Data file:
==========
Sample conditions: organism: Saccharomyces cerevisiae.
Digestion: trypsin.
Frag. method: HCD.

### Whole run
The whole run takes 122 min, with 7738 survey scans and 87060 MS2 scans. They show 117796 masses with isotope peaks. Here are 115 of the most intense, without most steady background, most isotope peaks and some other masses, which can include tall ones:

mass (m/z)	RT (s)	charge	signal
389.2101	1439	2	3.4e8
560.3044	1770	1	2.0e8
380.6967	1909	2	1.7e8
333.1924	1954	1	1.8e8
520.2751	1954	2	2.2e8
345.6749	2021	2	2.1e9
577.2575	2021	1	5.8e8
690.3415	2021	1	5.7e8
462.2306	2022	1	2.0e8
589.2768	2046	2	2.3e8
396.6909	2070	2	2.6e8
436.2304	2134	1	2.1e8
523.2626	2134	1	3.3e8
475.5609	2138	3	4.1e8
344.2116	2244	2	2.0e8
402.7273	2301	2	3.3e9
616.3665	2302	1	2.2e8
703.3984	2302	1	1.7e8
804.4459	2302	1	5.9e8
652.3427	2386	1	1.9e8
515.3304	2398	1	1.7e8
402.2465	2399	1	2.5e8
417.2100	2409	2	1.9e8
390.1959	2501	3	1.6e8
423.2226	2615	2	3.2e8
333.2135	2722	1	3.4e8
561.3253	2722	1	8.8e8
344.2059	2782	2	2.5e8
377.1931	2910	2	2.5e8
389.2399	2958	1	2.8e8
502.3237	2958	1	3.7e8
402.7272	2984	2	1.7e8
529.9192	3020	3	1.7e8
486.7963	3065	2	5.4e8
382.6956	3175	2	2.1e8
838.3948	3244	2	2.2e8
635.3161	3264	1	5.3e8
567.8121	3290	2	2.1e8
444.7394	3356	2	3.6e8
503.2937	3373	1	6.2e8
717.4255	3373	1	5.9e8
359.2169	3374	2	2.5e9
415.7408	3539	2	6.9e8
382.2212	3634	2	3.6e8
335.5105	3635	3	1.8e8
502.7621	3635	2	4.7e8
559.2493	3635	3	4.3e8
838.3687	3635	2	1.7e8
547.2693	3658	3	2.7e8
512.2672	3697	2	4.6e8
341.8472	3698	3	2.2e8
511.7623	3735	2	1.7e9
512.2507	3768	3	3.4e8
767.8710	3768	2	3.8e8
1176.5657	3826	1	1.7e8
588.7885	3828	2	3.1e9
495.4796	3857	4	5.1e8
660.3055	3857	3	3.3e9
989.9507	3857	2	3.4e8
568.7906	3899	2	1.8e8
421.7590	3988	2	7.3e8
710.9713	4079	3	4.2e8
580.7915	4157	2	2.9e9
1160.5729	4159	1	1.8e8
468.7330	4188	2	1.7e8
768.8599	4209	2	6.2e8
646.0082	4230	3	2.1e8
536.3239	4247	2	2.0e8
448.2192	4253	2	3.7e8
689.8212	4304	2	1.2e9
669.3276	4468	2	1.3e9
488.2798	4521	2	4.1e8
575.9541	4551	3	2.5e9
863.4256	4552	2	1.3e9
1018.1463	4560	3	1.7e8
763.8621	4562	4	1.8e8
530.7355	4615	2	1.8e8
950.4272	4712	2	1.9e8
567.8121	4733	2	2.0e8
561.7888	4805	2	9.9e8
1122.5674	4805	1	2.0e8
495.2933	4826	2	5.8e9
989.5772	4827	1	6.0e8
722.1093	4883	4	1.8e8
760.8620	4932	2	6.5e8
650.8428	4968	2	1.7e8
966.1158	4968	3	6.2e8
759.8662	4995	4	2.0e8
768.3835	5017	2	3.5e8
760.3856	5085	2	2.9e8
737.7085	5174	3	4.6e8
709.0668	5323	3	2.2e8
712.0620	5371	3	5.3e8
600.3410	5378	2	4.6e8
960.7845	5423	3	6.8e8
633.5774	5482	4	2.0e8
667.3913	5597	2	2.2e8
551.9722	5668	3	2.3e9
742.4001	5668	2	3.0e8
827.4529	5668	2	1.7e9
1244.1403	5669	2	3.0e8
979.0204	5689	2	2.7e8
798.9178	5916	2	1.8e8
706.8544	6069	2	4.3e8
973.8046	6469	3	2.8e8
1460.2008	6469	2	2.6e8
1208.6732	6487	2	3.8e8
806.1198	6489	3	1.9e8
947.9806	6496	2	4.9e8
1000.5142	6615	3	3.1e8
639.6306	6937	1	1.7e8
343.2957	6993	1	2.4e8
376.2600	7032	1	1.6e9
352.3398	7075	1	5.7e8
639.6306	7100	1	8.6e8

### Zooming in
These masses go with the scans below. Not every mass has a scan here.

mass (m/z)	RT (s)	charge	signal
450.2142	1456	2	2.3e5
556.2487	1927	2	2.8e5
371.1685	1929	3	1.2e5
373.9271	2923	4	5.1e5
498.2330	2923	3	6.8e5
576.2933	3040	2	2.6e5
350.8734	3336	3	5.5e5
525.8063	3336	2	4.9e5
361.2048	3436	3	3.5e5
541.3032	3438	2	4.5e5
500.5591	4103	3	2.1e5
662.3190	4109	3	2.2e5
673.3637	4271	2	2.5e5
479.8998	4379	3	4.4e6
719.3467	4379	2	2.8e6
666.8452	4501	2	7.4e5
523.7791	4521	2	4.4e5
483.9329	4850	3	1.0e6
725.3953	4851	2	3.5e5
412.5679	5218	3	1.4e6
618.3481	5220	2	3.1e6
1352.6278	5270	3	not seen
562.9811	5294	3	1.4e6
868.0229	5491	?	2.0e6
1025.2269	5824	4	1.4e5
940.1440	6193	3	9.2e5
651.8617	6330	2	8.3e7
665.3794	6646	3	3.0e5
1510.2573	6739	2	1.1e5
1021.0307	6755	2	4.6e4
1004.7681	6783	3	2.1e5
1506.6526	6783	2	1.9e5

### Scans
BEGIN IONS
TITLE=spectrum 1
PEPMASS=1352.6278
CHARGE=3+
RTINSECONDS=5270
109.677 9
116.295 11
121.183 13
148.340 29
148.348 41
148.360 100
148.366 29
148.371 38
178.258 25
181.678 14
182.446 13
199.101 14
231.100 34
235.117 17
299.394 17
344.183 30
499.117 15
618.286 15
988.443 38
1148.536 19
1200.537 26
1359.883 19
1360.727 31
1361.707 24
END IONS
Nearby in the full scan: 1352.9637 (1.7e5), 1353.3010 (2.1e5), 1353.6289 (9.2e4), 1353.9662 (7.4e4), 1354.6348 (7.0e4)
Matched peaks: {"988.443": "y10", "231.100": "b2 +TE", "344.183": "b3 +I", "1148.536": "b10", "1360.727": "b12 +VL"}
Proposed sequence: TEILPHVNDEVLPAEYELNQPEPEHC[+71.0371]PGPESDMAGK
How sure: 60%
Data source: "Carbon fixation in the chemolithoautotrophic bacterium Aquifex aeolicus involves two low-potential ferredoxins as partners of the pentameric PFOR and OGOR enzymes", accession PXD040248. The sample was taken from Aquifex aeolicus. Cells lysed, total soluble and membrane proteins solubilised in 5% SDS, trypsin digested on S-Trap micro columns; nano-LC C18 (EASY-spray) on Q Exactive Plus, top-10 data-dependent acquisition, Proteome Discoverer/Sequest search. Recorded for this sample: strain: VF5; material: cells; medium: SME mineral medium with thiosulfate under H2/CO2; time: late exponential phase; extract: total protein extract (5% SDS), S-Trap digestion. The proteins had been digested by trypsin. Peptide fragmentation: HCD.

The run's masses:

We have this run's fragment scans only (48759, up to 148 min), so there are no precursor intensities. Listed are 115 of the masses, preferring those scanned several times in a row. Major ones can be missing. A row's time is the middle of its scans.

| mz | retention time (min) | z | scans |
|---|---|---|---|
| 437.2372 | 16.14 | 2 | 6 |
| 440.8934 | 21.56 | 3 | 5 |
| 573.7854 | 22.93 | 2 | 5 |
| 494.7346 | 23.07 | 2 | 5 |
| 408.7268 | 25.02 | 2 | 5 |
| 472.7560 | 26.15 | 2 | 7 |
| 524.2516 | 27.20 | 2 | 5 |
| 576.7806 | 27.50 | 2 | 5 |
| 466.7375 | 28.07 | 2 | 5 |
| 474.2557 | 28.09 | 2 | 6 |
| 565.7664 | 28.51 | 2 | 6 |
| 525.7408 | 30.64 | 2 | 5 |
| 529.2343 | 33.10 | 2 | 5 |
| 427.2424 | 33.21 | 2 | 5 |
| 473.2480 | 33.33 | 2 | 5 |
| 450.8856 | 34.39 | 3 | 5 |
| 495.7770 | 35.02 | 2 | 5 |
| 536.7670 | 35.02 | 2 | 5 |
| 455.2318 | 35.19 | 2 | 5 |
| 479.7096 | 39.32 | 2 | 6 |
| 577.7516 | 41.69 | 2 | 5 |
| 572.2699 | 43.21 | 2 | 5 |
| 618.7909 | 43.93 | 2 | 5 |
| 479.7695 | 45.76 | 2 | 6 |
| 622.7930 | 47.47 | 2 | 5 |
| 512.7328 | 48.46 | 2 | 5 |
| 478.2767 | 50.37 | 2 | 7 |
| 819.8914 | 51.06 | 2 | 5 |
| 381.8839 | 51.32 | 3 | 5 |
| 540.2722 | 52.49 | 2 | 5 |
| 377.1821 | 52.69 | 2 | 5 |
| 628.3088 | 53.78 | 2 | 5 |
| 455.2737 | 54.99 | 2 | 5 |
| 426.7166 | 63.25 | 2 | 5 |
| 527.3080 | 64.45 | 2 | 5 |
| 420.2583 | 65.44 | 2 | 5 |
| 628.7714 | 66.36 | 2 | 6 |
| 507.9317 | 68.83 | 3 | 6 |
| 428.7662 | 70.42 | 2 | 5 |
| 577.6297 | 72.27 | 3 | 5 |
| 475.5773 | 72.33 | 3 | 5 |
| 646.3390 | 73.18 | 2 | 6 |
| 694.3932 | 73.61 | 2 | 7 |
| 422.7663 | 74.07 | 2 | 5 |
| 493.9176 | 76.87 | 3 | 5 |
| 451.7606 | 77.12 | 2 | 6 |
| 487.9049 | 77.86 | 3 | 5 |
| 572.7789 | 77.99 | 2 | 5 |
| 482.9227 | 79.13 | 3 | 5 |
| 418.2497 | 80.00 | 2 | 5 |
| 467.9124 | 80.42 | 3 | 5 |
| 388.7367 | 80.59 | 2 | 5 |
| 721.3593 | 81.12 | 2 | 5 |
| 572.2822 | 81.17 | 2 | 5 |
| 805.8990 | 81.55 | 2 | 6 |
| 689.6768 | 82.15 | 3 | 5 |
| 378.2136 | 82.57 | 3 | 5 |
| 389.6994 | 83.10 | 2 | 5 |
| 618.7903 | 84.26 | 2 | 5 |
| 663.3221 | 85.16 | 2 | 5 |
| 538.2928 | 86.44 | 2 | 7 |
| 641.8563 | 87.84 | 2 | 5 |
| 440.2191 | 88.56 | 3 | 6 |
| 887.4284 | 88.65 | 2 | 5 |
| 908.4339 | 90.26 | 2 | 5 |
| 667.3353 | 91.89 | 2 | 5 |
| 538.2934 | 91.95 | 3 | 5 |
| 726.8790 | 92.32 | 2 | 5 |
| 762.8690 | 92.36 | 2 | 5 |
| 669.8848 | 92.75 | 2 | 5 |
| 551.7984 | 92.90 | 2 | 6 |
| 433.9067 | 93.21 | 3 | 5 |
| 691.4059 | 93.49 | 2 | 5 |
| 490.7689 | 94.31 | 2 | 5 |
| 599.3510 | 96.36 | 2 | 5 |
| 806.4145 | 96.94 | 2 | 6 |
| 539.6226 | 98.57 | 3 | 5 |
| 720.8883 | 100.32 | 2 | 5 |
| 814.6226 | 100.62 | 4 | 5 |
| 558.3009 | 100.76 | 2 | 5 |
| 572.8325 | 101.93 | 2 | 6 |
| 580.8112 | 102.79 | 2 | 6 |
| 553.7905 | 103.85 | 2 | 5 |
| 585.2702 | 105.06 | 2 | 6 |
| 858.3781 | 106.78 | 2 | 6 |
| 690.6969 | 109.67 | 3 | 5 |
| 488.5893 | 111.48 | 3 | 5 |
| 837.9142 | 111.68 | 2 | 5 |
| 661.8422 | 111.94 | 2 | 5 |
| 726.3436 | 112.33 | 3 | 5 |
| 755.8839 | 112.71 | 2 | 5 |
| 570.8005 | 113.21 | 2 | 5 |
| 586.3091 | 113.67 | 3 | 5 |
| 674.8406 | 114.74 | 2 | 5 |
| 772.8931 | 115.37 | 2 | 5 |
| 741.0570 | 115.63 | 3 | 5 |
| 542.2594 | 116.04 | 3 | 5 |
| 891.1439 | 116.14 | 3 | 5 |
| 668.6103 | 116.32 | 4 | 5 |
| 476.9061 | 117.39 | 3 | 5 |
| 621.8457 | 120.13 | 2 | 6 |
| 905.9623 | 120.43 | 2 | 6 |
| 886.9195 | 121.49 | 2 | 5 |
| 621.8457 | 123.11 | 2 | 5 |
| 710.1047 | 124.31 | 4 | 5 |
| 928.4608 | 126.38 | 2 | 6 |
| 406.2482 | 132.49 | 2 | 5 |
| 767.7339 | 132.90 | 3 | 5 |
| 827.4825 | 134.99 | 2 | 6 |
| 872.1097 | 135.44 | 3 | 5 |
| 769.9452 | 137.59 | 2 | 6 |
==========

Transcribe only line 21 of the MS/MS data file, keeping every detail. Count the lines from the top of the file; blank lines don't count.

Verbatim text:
344.2116	2244	2	2.0e8